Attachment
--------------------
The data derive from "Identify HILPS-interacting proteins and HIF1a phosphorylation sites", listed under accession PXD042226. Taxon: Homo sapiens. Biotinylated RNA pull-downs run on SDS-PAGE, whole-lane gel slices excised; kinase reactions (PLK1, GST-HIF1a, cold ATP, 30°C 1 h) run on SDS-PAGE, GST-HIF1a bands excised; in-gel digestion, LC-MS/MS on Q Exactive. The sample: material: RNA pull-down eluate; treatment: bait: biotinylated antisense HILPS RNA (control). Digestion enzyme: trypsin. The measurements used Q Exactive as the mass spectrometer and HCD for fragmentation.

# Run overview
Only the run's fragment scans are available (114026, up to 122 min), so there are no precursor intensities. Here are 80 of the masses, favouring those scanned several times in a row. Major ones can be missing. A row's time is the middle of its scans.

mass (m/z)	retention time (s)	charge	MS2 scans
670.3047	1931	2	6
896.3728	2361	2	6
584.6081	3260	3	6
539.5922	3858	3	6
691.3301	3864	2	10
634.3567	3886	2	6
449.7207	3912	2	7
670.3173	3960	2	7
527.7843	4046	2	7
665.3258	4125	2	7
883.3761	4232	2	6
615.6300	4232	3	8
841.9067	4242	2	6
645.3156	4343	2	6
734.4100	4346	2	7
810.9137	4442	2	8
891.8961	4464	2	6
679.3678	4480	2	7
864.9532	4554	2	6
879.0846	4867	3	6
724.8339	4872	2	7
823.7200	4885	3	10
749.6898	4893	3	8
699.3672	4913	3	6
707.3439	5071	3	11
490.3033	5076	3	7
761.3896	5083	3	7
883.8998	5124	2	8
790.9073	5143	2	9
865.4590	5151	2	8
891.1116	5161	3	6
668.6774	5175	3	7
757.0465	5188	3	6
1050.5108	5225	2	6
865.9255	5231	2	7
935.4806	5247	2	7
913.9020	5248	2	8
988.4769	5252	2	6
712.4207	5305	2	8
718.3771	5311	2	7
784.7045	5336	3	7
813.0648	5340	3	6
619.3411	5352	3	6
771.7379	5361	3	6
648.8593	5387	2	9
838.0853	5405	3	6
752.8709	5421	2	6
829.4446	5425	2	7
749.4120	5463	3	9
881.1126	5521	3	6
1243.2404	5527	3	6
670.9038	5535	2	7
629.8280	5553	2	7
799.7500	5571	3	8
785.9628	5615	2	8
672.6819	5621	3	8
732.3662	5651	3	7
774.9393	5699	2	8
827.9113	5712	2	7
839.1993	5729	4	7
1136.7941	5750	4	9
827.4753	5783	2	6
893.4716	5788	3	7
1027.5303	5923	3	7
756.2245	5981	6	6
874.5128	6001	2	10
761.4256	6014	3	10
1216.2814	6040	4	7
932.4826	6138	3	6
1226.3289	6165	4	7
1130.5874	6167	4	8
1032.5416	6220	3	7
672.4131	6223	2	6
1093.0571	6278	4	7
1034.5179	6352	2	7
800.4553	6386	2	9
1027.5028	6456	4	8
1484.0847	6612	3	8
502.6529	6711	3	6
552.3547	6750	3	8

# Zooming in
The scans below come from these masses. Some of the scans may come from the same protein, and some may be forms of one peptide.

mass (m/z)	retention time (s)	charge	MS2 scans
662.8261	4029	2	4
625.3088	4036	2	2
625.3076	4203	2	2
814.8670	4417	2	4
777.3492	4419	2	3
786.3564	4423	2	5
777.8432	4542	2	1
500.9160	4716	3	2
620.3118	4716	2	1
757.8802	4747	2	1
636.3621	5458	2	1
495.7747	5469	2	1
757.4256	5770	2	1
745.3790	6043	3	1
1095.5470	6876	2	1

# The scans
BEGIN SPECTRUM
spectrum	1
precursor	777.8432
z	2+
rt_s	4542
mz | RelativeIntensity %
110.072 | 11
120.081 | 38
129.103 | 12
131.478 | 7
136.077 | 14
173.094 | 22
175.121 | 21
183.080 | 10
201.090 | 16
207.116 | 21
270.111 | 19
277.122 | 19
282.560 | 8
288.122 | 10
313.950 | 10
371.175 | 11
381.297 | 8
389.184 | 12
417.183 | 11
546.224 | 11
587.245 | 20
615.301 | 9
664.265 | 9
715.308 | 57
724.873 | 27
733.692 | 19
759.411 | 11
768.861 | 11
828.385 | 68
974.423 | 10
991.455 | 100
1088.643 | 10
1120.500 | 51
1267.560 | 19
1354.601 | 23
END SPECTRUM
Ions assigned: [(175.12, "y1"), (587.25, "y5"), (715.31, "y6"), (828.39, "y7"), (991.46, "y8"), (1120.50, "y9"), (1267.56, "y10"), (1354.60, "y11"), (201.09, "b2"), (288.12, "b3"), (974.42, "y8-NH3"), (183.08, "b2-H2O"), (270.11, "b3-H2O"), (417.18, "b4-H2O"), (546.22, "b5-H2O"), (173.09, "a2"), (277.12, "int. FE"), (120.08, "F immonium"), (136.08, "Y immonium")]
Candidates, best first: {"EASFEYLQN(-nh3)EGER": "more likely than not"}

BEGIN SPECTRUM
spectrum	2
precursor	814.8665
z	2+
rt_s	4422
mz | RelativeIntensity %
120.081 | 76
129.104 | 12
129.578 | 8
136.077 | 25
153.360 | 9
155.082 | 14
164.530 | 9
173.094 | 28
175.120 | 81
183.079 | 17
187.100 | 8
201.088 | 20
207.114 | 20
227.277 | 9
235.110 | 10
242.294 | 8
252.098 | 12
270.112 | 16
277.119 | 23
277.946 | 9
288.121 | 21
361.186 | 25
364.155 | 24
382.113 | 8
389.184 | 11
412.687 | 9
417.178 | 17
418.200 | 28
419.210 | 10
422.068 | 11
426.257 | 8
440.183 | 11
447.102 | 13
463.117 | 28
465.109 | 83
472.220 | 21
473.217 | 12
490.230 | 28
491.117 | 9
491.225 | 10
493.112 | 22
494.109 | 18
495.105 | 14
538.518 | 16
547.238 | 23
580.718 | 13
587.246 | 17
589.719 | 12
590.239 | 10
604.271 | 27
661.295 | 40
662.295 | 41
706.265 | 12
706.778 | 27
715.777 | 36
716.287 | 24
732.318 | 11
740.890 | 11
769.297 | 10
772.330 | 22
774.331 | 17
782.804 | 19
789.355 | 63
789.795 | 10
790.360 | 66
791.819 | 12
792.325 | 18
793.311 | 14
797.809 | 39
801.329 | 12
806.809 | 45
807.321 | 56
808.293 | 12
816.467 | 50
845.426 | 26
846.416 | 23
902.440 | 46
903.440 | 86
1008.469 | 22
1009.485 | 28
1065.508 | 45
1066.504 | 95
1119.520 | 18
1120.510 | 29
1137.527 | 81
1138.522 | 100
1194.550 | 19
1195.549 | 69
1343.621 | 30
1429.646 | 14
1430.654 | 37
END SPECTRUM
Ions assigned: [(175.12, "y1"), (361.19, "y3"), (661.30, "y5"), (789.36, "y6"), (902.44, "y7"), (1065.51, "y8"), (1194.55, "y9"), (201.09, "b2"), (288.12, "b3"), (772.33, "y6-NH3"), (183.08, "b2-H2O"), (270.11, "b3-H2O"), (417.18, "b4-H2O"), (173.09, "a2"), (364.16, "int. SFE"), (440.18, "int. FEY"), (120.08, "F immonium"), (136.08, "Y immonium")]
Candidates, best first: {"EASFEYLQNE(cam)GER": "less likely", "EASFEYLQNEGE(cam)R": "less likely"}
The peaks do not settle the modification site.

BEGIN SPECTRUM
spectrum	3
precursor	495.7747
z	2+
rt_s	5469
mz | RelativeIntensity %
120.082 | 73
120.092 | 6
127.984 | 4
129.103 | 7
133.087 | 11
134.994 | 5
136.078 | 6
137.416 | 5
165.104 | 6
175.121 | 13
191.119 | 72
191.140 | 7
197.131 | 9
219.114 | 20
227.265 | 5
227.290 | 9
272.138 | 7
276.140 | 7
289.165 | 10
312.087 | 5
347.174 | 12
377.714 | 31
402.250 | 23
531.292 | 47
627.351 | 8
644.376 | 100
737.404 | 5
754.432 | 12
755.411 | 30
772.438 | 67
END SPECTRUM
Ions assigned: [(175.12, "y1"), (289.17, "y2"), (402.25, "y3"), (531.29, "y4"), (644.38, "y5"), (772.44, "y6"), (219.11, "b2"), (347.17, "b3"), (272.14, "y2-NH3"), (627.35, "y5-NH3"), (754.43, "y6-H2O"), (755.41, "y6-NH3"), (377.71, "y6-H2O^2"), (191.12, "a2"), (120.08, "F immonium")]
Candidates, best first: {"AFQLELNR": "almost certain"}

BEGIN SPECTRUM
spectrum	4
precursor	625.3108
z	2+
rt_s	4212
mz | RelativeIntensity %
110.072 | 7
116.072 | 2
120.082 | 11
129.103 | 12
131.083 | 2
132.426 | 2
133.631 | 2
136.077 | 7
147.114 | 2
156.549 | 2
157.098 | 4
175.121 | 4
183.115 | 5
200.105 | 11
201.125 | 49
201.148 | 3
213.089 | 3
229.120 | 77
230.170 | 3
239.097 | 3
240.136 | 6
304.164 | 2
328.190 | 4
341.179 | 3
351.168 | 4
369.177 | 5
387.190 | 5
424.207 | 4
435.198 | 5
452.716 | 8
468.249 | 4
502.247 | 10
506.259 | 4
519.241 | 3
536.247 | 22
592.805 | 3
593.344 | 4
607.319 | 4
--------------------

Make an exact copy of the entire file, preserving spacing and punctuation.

The data derive from "Identify HILPS-interacting proteins and HIF1a phosphorylation sites", listed under accession PXD042226. Taxon: Homo sapiens. Biotinylated RNA pull-downs run on SDS-PAGE, whole-lane gel slices excised; kinase reactions (PLK1, GST-HIF1a, cold ATP, 30°C 1 h) run on SDS-PAGE, GST-HIF1a bands excised; in-gel digestion, LC-MS/MS on Q Exactive. The sample: material: RNA pull-down eluate; treatment: bait: biotinylated antisense HILPS RNA (control). Digestion enzyme: trypsin. The measurements used Q Exactive as the mass spectrometer and HCD for fragmentation.

# Run overview
Only the run's fragment scans are available (114026, up to 122 min), so there are no precursor intensities. Here are 80 of the masses, favouring those scanned several times in a row. Major ones can be missing. A row's time is the middle of its scans.

mass (m/z)	retention time (s)	charge	MS2 scans
670.3047	1931	2	6
896.3728	2361	2	6
584.6081	3260	3	6
539.5922	3858	3	6
691.3301	3864	2	10
634.3567	3886	2	6
449.7207	3912	2	7
670.3173	3960	2	7
527.7843	4046	2	7
665.3258	4125	2	7
883.3761	4232	2	6
615.6300	4232	3	8
841.9067	4242	2	6
645.3156	4343	2	6
734.4100	4346	2	7
810.9137	4442	2	8
891.8961	4464	2	6
679.3678	4480	2	7
864.9532	4554	2	6
879.0846	4867	3	6
724.8339	4872	2	7
823.7200	4885	3	10
749.6898	4893	3	8
699.3672	4913	3	6
707.3439	5071	3	11
490.3033	5076	3	7
761.3896	5083	3	7
883.8998	5124	2	8
790.9073	5143	2	9
865.4590	5151	2	8
891.1116	5161	3	6
668.6774	5175	3	7
757.0465	5188	3	6
1050.5108	5225	2	6
865.9255	5231	2	7
935.4806	5247	2	7
913.9020	5248	2	8
988.4769	5252	2	6
712.4207	5305	2	8
718.3771	5311	2	7
784.7045	5336	3	7
813.0648	5340	3	6
619.3411	5352	3	6
771.7379	5361	3	6
648.8593	5387	2	9
838.0853	5405	3	6
752.8709	5421	2	6
829.4446	5425	2	7
749.4120	5463	3	9
881.1126	5521	3	6
1243.2404	5527	3	6
670.9038	5535	2	7
629.8280	5553	2	7
799.7500	5571	3	8
785.9628	5615	2	8
672.6819	5621	3	8
732.3662	5651	3	7
774.9393	5699	2	8
827.9113	5712	2	7
839.1993	5729	4	7
1136.7941	5750	4	9
827.4753	5783	2	6
893.4716	5788	3	7
1027.5303	5923	3	7
756.2245	5981	6	6
874.5128	6001	2	10
761.4256	6014	3	10
1216.2814	6040	4	7
932.4826	6138	3	6
1226.3289	6165	4	7
1130.5874	6167	4	8
1032.5416	6220	3	7
672.4131	6223	2	6
1093.0571	6278	4	7
1034.5179	6352	2	7
800.4553	6386	2	9
1027.5028	6456	4	8
1484.0847	6612	3	8
502.6529	6711	3	6
552.3547	6750	3	8

# Zooming in
The scans below come from these masses. Some of the scans may come from the same protein, and some may be forms of one peptide.

mass (m/z)	retention time (s)	charge	MS2 scans
662.8261	4029	2	4
625.3088	4036	2	2
625.3076	4203	2	2
814.8670	4417	2	4
777.3492	4419	2	3
786.3564	4423	2	5
777.8432	4542	2	1
500.9160	4716	3	2
620.3118	4716	2	1
757.8802	4747	2	1
636.3621	5458	2	1
495.7747	5469	2	1
757.4256	5770	2	1
745.3790	6043	3	1
1095.5470	6876	2	1

# The scans
BEGIN SPECTRUM
spectrum	1
precursor	777.8432
z	2+
rt_s	4542
mz | RelativeIntensity %
110.072 | 11
120.081 | 38
129.103 | 12
131.478 | 7
136.077 | 14
173.094 | 22
175.121 | 21
183.080 | 10
201.090 | 16
207.116 | 21
270.111 | 19
277.122 | 19
282.560 | 8
288.122 | 10
313.950 | 10
371.175 | 11
381.297 | 8
389.184 | 12
417.183 | 11
546.224 | 11
587.245 | 20
615.301 | 9
664.265 | 9
715.308 | 57
724.873 | 27
733.692 | 19
759.411 | 11
768.861 | 11
828.385 | 68
974.423 | 10
991.455 | 100
1088.643 | 10
1120.500 | 51
1267.560 | 19
1354.601 | 23
END SPECTRUM
Ions assigned: [(175.12, "y1"), (587.25, "y5"), (715.31, "y6"), (828.39, "y7"), (991.46, "y8"), (1120.50, "y9"), (1267.56, "y10"), (1354.60, "y11"), (201.09, "b2"), (288.12, "b3"), (974.42, "y8-NH3"), (183.08, "b2-H2O"), (270.11, "b3-H2O"), (417.18, "b4-H2O"), (546.22, "b5-H2O"), (173.09, "a2"), (277.12, "int. FE"), (120.08, "F immonium"), (136.08, "Y immonium")]
Candidates, best first: {"EASFEYLQN(-nh3)EGER": "more likely than not"}

BEGIN SPECTRUM
spectrum	2
precursor	814.8665
z	2+
rt_s	4422
mz | RelativeIntensity %
120.081 | 76
129.104 | 12
129.578 | 8
136.077 | 25
153.360 | 9
155.082 | 14
164.530 | 9
173.094 | 28
175.120 | 81
183.079 | 17
187.100 | 8
201.088 | 20
207.114 | 20
227.277 | 9
235.110 | 10
242.294 | 8
252.098 | 12
270.112 | 16
277.119 | 23
277.946 | 9
288.121 | 21
361.186 | 25
364.155 | 24
382.113 | 8
389.184 | 11
412.687 | 9
417.178 | 17
418.200 | 28
419.210 | 10
422.068 | 11
426.257 | 8
440.183 | 11
447.102 | 13
463.117 | 28
465.109 | 83
472.220 | 21
473.217 | 12
490.230 | 28
491.117 | 9
491.225 | 10
493.112 | 22
494.109 | 18
495.105 | 14
538.518 | 16
547.238 | 23
580.718 | 13
587.246 | 17
589.719 | 12
590.239 | 10
604.271 | 27
661.295 | 40
662.295 | 41
706.265 | 12
706.778 | 27
715.777 | 36
716.287 | 24
732.318 | 11
740.890 | 11
769.297 | 10
772.330 | 22
774.331 | 17
782.804 | 19
789.355 | 63
789.795 | 10
790.360 | 66
791.819 | 12
792.325 | 18
793.311 | 14
797.809 | 39
801.329 | 12
806.809 | 45
807.321 | 56
808.293 | 12
816.467 | 50
845.426 | 26
846.416 | 23
902.440 | 46
903.440 | 86
1008.469 | 22
1009.485 | 28
1065.508 | 45
1066.504 | 95
1119.520 | 18
1120.510 | 29
1137.527 | 81
1138.522 | 100
1194.550 | 19
1195.549 | 69
1343.621 | 30
1429.646 | 14
1430.654 | 37
END SPECTRUM
Ions assigned: [(175.12, "y1"), (361.19, "y3"), (661.30, "y5"), (789.36, "y6"), (902.44, "y7"), (1065.51, "y8"), (1194.55, "y9"), (201.09, "b2"), (288.12, "b3"), (772.33, "y6-NH3"), (183.08, "b2-H2O"), (270.11, "b3-H2O"), (417.18, "b4-H2O"), (173.09, "a2"), (364.16, "int. SFE"), (440.18, "int. FEY"), (120.08, "F immonium"), (136.08, "Y immonium")]
Candidates, best first: {"EASFEYLQNE(cam)GER": "less likely", "EASFEYLQNEGE(cam)R": "less likely"}
The peaks do not settle the modification site.

BEGIN SPECTRUM
spectrum	3
precursor	495.7747
z	2+
rt_s	5469
mz | RelativeIntensity %
120.082 | 73
120.092 | 6
127.984 | 4
129.103 | 7
133.087 | 11
134.994 | 5
136.078 | 6
137.416 | 5
165.104 | 6
175.121 | 13
191.119 | 72
191.140 | 7
197.131 | 9
219.114 | 20
227.265 | 5
227.290 | 9
272.138 | 7
276.140 | 7
289.165 | 10
312.087 | 5
347.174 | 12
377.714 | 31
402.250 | 23
531.292 | 47
627.351 | 8
644.376 | 100
737.404 | 5
754.432 | 12
755.411 | 30
772.438 | 67
END SPECTRUM
Ions assigned: [(175.12, "y1"), (289.17, "y2"), (402.25, "y3"), (531.29, "y4"), (644.38, "y5"), (772.44, "y6"), (219.11, "b2"), (347.17, "b3"), (272.14, "y2-NH3"), (627.35, "y5-NH3"), (754.43, "y6-H2O"), (755.41, "y6-NH3"), (377.71, "y6-H2O^2"), (191.12, "a2"), (120.08, "F immonium")]
Candidates, best first: {"AFQLELNR": "almost certain"}

BEGIN SPECTRUM
spectrum	4
precursor	625.3108
z	2+
rt_s	4212
mz | RelativeIntensity %
110.072 | 7
116.072 | 2
120.082 | 11
129.103 | 12
131.083 | 2
132.426 | 2
133.631 | 2
136.077 | 7
147.114 | 2
156.549 | 2
157.098 | 4
175.121 | 4
183.115 | 5
200.105 | 11
201.125 | 49
201.148 | 3
213.089 | 3
229.120 | 77
230.170 | 3
239.097 | 3
240.136 | 6
304.164 | 2
328.190 | 4
341.179 | 3
351.168 | 4
369.177 | 5
387.190 | 5
424.207 | 4
435.198 | 5
452.716 | 8
468.249 | 4
502.247 | 10
506.259 | 4
519.241 | 3
536.247 | 22
592.805 | 3
593.344 | 4
607.319 | 4